Len Novack: A madras shirt shot through with pink on a blue background, topped with a green hoodie
Shelley Pfefferman: A sleeveless, v-neck wool sweater in light pink, with a pale purple-gray button-down
Moshe Pfefferman: An aubergine suit jacket/blazer with a crisp white button down underneath
All this is very beguiling to the eye and bamboozling to the brain. The most obvious conclusion is that the pink suggest that the family has been ideologically conquered by Israel in their brief stay. But is the fact that the pink is represented on clothing meant to indicate the transience of the family’s Zionism? Pink on clothing seems to intentionally play on the term “pinkwashing,” but also suggests that the family’s allegiance to Israel may be light enough to come out in the wash. Michelle noted that the family’s varying shades and patterns may suggest the depth of their commitment to Israel’s government, pointing out that Maura’s pink-tinged glasses frames allow her to literally see the world through rose-colored glasses.
Ali, of course, is dressed differently from the rest of her family, in the kind of bourgeois student-activist uniform that is so inexplicably annoying/reminiscent of Les Miserables. She is wearing trousers and a navy, large-checked blazer that clashes with her patterned, yellow and blue knit sweater. She is clashing hard with her entire family.
And yet! As Shelley pulls her daughter close for a hug, we see that the checks on Ali’s blazer are faintly, but decidedly, pink! The pale pink could indicate that the spirit of pinkwashing is slowly seeping into Ali’s consciousness, perhaps forming a chain, checking her resistance. Like the literal wordplay on “pinkwashing,” could the pink checks evoke the checkpoints that were a major symbol throughout the season?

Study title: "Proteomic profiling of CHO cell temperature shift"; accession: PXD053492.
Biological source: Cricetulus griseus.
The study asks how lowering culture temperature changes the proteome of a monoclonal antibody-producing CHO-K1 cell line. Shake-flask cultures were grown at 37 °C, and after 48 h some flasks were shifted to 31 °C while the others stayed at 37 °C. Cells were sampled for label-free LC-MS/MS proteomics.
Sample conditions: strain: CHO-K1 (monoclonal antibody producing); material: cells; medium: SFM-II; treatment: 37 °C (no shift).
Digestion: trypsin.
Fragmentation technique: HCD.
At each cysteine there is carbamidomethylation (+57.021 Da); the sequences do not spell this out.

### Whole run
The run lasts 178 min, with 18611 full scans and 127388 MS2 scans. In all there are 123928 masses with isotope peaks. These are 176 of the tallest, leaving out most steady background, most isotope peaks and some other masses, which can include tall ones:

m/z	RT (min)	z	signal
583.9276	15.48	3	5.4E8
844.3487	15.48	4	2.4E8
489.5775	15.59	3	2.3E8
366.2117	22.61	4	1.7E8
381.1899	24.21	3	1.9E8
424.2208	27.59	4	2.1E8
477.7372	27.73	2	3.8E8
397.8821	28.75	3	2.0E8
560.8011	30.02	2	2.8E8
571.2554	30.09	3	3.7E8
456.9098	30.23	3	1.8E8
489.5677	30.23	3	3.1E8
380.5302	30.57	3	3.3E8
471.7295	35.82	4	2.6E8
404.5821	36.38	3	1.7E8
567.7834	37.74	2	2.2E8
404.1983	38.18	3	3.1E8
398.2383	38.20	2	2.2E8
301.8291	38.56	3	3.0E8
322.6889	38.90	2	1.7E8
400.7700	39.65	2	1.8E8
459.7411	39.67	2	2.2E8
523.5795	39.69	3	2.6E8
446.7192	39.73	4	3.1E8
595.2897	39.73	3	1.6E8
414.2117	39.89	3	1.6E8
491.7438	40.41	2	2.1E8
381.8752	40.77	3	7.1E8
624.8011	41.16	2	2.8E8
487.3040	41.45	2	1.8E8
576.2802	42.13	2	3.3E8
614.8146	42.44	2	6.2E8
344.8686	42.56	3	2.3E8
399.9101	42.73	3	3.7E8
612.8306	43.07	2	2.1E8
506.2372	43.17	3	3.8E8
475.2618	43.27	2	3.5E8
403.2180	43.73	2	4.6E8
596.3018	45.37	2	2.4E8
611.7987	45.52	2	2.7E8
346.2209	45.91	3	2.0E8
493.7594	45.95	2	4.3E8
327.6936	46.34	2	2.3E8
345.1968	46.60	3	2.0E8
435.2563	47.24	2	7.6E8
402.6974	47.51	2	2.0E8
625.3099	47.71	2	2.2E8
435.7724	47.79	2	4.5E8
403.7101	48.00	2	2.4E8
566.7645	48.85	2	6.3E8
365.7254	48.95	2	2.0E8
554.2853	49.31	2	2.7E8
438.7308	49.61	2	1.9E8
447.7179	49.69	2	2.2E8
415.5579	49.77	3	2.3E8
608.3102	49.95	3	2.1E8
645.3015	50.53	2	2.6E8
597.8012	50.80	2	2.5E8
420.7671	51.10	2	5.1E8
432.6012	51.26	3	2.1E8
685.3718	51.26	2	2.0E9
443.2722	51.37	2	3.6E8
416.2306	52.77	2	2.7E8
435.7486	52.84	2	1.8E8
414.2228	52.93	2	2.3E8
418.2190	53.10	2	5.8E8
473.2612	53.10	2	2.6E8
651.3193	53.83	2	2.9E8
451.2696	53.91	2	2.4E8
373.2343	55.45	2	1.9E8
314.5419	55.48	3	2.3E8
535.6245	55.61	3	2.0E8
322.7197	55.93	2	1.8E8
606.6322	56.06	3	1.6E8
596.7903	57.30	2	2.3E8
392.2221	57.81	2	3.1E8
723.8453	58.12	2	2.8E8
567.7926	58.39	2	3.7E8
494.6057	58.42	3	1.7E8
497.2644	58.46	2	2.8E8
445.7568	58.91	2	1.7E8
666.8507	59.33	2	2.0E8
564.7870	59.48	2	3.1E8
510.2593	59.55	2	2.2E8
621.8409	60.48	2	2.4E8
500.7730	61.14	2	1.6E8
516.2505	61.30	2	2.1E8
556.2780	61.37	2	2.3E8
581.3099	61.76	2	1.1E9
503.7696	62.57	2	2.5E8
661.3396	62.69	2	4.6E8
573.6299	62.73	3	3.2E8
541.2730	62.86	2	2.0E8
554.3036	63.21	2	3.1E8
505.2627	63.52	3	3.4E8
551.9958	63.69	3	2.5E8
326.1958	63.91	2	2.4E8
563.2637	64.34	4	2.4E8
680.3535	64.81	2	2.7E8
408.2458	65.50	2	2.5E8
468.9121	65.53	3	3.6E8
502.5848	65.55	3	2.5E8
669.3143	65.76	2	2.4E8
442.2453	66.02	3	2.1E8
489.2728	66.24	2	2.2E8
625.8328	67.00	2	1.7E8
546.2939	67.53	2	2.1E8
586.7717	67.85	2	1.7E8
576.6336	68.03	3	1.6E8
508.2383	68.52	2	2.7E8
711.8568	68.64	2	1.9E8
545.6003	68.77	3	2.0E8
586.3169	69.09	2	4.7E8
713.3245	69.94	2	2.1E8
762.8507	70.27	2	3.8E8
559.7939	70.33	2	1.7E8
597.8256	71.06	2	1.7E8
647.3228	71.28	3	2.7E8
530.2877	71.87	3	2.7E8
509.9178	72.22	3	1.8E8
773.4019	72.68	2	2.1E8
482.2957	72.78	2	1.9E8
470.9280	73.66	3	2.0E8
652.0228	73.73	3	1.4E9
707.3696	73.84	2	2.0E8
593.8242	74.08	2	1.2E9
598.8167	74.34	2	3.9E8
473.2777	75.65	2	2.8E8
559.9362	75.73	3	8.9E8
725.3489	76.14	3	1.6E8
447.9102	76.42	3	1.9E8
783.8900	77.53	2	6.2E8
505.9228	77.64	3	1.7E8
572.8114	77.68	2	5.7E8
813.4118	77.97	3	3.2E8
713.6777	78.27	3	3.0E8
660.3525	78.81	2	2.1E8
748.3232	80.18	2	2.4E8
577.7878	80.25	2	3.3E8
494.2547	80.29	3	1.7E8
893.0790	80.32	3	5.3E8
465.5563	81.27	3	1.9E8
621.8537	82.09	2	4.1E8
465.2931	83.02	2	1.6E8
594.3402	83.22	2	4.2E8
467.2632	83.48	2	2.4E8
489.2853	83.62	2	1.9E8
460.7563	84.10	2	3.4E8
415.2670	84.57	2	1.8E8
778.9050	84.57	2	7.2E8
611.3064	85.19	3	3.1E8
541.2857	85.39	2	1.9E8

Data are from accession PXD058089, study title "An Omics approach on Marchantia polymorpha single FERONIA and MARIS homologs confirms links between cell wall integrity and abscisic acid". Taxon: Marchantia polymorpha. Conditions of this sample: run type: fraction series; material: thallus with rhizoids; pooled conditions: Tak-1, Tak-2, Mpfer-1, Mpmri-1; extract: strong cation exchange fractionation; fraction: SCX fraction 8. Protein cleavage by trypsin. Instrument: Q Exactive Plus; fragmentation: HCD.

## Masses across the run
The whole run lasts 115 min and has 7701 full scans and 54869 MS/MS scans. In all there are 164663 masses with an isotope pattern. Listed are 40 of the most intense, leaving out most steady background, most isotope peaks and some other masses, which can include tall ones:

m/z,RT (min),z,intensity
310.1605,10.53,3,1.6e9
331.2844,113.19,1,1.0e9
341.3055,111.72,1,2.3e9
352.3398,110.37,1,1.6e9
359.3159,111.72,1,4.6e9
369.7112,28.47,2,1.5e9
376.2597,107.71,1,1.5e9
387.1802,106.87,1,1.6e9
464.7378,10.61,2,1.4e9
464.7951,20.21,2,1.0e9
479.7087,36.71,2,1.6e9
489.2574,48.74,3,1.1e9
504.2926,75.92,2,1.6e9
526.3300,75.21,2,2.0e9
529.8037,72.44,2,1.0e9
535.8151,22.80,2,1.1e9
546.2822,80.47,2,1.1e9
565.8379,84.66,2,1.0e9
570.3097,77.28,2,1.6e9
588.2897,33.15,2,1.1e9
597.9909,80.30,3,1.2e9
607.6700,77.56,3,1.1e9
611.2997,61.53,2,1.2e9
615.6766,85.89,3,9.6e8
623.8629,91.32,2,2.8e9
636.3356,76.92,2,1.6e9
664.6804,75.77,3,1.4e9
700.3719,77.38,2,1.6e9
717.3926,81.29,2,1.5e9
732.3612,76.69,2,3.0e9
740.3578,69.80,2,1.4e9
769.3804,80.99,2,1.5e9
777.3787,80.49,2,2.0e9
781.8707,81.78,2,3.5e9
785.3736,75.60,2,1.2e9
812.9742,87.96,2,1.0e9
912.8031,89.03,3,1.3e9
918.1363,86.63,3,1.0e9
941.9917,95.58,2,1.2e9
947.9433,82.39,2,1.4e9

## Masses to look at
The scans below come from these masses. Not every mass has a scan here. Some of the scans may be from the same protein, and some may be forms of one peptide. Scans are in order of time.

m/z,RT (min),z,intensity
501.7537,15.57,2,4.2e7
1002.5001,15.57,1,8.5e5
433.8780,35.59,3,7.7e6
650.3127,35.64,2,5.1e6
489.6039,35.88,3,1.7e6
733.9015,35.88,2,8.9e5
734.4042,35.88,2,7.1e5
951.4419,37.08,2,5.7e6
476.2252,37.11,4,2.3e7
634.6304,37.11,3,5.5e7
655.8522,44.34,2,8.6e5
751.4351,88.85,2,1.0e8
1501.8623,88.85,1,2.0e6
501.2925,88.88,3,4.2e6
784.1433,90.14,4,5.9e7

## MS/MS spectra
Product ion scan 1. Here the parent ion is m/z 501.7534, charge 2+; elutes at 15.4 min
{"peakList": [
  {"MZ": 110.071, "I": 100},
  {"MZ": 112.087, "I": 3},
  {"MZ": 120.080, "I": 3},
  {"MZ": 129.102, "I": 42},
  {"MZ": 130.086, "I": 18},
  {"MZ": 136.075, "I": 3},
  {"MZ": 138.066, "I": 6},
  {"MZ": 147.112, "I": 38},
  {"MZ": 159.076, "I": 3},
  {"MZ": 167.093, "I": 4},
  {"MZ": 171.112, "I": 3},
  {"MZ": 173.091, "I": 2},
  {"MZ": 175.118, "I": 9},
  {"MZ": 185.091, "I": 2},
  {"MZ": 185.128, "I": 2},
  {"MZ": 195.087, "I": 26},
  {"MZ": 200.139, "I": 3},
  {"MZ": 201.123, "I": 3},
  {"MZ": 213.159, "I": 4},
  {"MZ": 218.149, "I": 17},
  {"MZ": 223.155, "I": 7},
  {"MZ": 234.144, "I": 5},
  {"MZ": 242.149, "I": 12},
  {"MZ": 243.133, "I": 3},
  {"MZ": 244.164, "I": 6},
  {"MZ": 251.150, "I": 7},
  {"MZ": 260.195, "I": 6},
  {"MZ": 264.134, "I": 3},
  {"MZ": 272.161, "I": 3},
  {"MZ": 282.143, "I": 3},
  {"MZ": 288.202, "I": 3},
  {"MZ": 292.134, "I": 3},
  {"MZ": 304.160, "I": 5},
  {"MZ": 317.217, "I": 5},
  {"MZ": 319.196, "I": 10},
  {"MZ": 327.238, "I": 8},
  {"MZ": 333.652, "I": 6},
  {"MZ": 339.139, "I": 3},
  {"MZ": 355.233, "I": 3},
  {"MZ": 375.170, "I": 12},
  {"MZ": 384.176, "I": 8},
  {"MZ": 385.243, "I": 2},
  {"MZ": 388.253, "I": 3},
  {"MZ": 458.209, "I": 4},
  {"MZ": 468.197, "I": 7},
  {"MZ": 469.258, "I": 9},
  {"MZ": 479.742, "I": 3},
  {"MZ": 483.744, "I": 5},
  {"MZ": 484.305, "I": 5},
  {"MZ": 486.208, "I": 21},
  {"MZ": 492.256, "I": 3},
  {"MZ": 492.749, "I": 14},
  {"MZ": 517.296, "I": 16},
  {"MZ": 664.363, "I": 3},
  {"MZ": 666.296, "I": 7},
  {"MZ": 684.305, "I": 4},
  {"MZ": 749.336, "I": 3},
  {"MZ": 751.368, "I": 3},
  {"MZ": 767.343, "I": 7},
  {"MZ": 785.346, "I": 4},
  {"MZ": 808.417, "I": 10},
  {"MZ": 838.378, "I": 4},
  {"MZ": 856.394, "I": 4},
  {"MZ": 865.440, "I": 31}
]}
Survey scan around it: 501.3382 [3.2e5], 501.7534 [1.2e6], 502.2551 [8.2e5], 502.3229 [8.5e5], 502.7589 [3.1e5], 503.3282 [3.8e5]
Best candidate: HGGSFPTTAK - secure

As you marvel over this close reading and the single semester of art history that clearly informs it, be sure to hold on to your hat (whatever color it is). Because as Ali’s family turns to leave her, this happens:
Twice, momentarily, the camera shows the vent flap on Ali’s blazer flip up in the wind, exposing a tiny pink ribbon running along its inner seam. At this point, if you think I am making this up, you are beyond my help. Soloway or someone in the costume department at Amazon is trying to send us a very strong message about the color pink. That’s that.
Except for Bryna.
Bryna, Maura’s sister and Ali’s aunt, does not speak in this scene, and she is obscured behind other actors in almost every shot. But as she turns to walk into Ben Gurion, we see she is wearing, like Ali, an outfit of navy, white and yellow.
Why? Is Bryna the true independent thinker of the family? Does her outfit allude to a future storyline where she will explore her gender identity? Did the costume designers just run out of pink outfits? Your guess is as good as mine.
See you in season five, “Transparent”.
Jenny Singer is a writer for the Forward. You can reach her at Singer@forward.com or on Twitter @jeanvaljenny